Northwest Wild Game - Then and Now
A major source of historical information that describes the types and abundance of wild game in the Northwest was recorded during the Lewis and Clark expedition that took place between 1805 and 1806. During the winter of 1805-1806 they camped at the mouth of the Columbia River where they constructed Ft. Clatsop. Lewis and Clark assembled their notes and documented the various types of big game, upland game, waterfowl, fish and shellfish they encountered during the expedition. Their day-to-day existence relied on finding and hunting wild game and much of their success resulted from maintaining good relations with the Native Americans who had significant knowledge on how to survive off the land.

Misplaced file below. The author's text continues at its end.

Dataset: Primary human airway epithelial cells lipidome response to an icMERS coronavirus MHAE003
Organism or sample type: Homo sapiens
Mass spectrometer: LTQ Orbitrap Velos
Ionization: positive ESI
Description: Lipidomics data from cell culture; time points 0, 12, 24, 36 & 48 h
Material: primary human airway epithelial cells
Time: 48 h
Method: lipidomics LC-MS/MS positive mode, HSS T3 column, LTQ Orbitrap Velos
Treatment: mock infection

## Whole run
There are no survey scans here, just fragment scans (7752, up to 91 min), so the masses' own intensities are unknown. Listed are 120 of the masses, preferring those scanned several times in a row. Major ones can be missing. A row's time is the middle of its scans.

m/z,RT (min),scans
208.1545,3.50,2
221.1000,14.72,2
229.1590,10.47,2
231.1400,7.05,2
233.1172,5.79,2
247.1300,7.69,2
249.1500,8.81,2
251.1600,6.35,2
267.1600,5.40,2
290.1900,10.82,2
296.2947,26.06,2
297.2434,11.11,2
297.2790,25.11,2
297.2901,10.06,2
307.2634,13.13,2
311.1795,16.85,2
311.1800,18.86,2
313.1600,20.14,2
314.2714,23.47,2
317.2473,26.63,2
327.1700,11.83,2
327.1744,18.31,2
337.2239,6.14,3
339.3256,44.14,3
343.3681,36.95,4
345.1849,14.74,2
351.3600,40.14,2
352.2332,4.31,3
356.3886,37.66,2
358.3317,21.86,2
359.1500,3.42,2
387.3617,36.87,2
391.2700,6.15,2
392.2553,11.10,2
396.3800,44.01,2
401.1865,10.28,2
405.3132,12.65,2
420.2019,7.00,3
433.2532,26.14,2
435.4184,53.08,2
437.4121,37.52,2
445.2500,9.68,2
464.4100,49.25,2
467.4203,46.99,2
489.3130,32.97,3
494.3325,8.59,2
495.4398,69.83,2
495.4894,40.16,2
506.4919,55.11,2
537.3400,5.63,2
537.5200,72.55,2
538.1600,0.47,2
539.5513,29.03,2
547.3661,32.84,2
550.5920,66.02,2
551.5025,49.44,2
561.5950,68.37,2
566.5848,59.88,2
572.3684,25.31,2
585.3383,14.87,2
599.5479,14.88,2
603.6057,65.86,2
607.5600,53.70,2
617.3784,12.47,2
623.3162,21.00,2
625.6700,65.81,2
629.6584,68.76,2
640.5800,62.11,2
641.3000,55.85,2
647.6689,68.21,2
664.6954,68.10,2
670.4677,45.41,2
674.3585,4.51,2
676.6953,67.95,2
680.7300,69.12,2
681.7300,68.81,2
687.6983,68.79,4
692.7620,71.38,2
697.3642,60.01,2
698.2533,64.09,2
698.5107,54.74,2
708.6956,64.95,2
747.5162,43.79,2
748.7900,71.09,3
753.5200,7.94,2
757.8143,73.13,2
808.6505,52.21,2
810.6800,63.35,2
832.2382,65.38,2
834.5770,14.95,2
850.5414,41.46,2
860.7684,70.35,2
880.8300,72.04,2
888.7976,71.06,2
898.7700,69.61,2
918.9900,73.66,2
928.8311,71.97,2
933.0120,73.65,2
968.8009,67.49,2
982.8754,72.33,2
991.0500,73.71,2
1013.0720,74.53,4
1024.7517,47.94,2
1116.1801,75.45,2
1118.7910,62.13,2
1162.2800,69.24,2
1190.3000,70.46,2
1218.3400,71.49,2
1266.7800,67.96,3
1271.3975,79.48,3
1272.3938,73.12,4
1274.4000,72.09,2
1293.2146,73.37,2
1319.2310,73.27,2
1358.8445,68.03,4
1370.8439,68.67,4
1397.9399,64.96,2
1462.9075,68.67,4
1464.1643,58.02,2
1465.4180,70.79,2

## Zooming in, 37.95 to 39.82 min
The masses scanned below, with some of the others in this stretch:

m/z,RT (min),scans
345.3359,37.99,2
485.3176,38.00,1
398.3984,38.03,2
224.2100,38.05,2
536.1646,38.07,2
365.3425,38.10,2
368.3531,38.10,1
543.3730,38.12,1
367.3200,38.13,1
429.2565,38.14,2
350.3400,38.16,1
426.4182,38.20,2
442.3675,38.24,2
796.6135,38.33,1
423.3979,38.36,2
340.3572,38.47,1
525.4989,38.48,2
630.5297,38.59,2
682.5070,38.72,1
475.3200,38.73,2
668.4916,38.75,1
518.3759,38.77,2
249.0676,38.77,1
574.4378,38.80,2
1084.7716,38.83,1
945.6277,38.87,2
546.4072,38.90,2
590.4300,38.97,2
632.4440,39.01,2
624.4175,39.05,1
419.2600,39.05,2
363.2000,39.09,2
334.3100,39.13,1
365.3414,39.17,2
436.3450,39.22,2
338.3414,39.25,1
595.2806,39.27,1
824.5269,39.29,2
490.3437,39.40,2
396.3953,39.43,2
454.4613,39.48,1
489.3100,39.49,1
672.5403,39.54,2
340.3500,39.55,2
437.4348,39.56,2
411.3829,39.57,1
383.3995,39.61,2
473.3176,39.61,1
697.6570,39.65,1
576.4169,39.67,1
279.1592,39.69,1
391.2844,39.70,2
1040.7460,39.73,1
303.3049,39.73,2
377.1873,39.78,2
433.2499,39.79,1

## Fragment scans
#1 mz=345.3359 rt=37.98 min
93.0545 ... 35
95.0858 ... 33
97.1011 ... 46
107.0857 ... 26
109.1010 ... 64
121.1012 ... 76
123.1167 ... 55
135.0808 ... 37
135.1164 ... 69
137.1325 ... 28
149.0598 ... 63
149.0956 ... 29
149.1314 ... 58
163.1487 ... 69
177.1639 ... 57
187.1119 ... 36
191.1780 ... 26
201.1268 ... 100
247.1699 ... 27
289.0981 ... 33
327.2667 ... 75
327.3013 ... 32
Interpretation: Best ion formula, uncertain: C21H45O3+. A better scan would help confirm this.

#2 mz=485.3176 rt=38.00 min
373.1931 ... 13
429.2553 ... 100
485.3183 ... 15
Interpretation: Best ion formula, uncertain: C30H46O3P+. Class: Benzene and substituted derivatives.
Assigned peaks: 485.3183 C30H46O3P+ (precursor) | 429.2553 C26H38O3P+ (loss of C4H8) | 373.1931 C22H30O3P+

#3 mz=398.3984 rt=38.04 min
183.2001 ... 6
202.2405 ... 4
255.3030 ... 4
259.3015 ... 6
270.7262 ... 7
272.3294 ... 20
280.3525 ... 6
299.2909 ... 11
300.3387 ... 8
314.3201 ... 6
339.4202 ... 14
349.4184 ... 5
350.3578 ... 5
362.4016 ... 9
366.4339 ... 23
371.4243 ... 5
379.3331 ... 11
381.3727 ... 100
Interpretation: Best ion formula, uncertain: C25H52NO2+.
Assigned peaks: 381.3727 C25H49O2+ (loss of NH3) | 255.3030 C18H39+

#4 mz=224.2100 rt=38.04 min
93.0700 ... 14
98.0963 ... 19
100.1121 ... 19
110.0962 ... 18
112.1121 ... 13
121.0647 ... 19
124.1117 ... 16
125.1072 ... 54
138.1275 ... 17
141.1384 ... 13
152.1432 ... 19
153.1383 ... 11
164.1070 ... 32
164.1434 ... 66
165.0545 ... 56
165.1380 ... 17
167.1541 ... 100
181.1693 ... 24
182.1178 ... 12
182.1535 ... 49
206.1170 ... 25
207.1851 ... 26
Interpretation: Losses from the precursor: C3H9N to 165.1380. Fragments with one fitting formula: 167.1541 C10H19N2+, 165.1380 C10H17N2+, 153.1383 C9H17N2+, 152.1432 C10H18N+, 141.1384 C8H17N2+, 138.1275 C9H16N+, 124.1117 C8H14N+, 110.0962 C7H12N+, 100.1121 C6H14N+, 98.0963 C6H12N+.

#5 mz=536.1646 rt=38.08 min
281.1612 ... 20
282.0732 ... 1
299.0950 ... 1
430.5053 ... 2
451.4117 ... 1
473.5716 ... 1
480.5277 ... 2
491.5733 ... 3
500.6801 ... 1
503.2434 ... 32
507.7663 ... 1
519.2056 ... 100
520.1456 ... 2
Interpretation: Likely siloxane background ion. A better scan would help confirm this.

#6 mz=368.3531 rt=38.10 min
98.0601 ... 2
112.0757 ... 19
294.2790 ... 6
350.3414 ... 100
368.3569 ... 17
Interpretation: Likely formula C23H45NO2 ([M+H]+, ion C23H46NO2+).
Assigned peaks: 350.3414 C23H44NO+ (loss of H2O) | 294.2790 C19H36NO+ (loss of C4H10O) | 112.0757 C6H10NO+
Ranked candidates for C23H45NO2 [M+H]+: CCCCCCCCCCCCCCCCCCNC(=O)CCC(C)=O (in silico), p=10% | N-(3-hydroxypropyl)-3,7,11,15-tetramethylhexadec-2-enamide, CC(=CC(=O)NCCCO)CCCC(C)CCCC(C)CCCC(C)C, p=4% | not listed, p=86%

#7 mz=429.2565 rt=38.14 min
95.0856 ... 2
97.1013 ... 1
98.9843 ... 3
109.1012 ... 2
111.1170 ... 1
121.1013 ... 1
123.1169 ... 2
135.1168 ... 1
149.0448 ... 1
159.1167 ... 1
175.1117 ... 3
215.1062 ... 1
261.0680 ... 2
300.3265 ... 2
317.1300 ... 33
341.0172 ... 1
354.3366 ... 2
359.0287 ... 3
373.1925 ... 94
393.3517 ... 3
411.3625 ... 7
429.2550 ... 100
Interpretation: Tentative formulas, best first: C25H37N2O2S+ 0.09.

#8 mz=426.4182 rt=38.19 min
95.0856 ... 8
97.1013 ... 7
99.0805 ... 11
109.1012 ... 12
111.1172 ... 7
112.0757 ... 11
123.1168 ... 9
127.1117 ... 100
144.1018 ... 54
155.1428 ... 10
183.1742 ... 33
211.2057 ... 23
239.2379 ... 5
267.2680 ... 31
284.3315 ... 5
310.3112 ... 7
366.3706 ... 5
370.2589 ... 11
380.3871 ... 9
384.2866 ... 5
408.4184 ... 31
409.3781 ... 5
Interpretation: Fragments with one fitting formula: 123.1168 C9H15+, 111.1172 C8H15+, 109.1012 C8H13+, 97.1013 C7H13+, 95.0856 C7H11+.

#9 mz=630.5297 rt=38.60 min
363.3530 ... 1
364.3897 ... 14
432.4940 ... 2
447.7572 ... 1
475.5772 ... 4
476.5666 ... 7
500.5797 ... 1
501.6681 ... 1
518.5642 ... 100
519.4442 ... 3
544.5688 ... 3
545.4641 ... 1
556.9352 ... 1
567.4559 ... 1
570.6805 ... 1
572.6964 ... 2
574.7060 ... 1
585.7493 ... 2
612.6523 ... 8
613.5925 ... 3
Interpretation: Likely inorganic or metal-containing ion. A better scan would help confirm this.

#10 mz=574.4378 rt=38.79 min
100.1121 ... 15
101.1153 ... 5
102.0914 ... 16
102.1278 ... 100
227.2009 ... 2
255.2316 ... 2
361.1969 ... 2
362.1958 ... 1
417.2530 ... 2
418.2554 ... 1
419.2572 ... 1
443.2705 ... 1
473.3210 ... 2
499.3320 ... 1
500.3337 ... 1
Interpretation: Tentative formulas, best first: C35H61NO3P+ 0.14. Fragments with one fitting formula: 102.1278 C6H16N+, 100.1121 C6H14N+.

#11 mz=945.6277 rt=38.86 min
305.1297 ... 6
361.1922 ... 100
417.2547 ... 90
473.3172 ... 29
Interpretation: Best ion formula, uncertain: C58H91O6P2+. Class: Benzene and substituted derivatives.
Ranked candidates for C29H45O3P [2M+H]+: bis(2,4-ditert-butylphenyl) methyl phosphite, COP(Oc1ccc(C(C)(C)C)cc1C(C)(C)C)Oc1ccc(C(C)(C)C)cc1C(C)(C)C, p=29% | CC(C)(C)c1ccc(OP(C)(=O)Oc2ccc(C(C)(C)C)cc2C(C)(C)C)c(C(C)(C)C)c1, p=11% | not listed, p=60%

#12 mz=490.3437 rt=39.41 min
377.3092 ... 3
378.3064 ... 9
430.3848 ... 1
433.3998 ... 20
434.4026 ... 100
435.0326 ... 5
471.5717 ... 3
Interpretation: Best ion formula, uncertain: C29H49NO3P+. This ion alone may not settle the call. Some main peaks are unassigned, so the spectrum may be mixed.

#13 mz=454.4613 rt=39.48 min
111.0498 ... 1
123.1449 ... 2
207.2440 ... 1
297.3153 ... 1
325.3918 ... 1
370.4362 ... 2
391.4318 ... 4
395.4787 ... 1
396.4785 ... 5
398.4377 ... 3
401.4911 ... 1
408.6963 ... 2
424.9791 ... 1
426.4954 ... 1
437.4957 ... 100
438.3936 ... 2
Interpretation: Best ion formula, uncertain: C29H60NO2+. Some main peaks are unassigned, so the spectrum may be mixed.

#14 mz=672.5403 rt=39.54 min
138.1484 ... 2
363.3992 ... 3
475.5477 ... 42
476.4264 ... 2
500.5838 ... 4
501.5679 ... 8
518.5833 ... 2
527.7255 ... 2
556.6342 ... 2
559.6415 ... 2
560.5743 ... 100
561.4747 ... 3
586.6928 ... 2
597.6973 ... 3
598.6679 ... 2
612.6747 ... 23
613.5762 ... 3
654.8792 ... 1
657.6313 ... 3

There have not been major changes in the number of species in the Northwest with the exception of upland game birds and fish where several new species have been introduced. The abundance of wild game and fish has gone down since the time of Lewis and Clark because of modern development and environmental changes. However, The Northwest is a great place to hunt and fish primarily due to good management of fish and game by the Washington, Oregon, Idaho, Montana, Alaska and Canada departments of fish and wildlife.
For more information on wild game species that were identified by Lewis and Clark and the current types of fish and game in the Northwest click on the above links.